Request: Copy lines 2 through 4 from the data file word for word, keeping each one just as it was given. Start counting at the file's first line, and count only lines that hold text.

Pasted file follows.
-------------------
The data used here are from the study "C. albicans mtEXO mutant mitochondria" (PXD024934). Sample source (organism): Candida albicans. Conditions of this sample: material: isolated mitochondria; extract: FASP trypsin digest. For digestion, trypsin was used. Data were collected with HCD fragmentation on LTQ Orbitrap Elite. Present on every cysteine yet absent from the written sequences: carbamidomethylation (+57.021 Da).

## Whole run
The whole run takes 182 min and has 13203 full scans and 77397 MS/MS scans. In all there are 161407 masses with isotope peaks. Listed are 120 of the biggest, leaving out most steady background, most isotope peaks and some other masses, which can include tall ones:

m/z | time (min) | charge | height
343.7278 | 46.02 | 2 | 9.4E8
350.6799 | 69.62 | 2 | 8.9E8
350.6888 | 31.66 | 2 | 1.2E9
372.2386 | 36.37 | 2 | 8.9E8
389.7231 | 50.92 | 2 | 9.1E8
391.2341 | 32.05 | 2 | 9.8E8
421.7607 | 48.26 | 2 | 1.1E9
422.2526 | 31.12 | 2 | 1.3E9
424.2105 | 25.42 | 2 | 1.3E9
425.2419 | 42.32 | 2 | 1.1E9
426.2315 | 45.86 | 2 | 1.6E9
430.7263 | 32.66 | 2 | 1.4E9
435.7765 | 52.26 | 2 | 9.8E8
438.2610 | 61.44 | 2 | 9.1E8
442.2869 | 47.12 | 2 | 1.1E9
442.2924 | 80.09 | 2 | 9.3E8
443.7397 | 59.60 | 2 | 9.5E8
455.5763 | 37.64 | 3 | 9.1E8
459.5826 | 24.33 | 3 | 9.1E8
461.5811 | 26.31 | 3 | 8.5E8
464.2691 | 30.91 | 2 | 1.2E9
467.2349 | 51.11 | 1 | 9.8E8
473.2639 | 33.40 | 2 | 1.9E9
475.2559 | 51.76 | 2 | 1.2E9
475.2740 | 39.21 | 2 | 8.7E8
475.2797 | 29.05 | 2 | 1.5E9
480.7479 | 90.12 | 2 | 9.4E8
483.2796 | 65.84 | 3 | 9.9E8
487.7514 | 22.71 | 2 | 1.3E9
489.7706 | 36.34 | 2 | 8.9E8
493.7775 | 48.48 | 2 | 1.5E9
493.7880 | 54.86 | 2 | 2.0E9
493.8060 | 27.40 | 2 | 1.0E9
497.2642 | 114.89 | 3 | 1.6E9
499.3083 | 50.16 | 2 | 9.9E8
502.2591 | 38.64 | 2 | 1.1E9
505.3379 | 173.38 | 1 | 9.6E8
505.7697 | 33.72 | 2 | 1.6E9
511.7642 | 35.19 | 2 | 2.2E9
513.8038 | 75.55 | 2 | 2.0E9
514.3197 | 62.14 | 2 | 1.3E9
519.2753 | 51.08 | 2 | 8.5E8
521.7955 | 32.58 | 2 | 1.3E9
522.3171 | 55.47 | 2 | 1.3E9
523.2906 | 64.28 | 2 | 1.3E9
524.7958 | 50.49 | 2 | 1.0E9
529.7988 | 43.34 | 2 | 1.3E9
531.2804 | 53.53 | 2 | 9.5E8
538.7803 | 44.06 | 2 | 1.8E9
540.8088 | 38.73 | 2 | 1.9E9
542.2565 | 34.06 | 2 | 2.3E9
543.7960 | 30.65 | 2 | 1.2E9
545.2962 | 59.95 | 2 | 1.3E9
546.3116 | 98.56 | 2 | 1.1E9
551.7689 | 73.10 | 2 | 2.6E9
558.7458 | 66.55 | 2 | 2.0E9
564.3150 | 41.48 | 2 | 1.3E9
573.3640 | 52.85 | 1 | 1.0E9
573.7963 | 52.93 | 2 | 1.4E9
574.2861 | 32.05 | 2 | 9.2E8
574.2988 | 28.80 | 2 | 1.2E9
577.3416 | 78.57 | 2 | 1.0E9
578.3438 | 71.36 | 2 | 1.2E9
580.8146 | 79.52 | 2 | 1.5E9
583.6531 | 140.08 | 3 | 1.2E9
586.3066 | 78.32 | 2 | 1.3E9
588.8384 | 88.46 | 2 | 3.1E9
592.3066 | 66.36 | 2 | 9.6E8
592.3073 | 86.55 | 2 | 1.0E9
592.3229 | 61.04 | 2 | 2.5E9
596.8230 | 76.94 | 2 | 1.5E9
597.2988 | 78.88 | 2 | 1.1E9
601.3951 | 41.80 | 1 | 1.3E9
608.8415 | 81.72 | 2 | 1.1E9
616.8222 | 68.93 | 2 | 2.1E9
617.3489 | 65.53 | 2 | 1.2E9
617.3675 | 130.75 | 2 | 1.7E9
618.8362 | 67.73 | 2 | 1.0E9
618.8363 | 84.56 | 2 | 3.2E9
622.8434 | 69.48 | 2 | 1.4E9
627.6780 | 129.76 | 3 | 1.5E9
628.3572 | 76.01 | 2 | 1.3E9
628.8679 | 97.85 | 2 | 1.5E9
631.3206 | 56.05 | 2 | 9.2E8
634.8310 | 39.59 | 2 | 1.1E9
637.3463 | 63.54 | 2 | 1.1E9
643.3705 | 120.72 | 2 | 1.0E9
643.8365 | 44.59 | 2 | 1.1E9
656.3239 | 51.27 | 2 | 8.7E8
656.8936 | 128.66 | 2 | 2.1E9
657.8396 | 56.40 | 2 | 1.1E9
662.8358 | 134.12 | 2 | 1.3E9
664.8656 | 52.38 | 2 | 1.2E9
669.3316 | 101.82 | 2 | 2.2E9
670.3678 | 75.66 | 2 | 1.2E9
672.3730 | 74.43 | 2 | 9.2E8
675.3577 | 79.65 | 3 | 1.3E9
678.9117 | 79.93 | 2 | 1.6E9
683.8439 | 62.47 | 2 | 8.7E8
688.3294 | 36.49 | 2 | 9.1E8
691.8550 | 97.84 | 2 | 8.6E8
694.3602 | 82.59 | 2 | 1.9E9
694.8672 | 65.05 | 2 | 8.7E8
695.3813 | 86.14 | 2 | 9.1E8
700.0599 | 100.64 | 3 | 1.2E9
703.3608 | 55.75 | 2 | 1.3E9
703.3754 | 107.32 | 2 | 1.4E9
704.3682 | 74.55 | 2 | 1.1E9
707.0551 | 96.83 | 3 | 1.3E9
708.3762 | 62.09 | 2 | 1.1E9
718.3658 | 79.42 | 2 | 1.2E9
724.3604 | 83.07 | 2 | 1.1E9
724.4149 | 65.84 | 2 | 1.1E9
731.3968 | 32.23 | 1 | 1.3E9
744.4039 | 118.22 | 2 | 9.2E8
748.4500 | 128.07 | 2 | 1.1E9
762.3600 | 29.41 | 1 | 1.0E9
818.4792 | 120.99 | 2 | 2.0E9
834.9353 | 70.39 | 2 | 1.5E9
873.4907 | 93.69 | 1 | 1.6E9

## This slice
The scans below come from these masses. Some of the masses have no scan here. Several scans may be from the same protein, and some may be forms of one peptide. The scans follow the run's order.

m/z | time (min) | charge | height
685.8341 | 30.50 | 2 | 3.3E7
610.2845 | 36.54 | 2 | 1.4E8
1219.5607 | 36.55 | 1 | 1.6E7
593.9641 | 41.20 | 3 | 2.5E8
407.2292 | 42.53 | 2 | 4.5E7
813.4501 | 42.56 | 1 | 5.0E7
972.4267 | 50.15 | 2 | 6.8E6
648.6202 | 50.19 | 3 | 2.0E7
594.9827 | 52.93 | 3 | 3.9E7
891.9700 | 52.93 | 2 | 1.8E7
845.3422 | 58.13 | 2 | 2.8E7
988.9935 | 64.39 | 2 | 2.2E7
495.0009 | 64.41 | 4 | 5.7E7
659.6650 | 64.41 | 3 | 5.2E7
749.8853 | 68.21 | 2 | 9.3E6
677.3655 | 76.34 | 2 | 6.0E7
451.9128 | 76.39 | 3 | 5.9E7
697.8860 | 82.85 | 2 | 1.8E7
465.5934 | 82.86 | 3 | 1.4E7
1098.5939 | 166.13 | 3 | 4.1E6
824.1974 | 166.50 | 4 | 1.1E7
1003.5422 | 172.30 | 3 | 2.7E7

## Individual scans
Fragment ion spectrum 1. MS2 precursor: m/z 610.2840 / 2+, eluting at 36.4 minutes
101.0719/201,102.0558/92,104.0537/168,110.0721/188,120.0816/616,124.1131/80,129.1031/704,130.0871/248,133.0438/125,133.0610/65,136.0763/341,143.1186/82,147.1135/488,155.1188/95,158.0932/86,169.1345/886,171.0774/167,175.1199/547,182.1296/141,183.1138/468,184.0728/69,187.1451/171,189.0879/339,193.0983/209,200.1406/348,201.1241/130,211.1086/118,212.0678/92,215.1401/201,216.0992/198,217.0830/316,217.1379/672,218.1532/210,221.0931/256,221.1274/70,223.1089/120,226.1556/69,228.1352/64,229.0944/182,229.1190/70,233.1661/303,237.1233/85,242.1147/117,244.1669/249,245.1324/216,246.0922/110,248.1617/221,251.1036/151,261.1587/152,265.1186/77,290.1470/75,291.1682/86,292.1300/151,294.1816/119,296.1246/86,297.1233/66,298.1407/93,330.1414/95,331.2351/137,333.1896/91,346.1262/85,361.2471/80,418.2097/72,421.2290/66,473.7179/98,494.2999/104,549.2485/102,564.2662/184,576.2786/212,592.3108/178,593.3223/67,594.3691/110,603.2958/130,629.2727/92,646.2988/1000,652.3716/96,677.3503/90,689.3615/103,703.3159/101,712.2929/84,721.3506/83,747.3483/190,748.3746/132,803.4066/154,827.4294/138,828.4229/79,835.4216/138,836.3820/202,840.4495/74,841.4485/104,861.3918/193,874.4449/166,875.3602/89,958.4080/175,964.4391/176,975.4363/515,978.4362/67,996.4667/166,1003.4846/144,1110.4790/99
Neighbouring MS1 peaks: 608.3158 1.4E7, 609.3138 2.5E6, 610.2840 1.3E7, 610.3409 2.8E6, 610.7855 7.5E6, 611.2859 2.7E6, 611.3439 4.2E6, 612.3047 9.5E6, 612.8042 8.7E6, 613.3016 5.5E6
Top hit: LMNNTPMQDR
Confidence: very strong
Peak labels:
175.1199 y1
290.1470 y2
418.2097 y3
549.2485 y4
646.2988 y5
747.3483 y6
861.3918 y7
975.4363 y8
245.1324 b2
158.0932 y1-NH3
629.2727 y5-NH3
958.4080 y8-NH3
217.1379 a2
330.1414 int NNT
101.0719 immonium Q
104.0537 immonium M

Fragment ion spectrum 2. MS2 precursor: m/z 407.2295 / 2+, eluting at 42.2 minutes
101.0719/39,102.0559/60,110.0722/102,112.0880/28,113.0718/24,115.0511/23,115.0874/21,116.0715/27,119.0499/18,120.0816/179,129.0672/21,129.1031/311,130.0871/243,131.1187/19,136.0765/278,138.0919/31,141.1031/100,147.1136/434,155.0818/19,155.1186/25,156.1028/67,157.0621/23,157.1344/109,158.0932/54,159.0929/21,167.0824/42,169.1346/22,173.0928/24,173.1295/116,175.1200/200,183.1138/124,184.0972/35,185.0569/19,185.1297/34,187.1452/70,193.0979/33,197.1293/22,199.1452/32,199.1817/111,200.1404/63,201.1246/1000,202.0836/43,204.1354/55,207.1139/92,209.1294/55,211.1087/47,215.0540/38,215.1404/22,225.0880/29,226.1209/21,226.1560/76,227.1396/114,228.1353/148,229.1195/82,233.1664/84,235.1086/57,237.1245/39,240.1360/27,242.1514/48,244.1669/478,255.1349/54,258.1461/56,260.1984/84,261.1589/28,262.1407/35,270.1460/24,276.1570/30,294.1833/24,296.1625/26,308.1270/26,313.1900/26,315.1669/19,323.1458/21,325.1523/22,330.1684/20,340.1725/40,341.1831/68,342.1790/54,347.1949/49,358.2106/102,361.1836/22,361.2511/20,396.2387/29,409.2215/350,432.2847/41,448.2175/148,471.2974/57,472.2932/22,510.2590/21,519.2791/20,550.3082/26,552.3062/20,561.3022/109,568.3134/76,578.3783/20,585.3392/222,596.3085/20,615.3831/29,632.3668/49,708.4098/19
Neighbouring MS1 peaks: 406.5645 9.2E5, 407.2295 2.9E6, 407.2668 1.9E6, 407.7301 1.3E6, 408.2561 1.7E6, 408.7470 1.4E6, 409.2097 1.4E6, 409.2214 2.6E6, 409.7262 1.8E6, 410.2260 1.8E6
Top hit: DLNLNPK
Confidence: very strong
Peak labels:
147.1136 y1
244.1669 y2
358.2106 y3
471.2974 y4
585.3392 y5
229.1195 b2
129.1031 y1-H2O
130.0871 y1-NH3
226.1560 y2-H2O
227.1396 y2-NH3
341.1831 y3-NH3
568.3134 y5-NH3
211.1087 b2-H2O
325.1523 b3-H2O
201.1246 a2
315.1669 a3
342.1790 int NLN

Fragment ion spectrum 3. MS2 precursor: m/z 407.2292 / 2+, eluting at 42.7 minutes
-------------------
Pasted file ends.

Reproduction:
## Whole run
The whole run takes 182 min and has 13203 full scans and 77397 MS/MS scans. In all there are 161407 masses with isotope peaks. Listed are 120 of the biggest, leaving out most steady background, most isotope peaks and some other masses, which can include tall ones:

m/z | time (min) | charge | height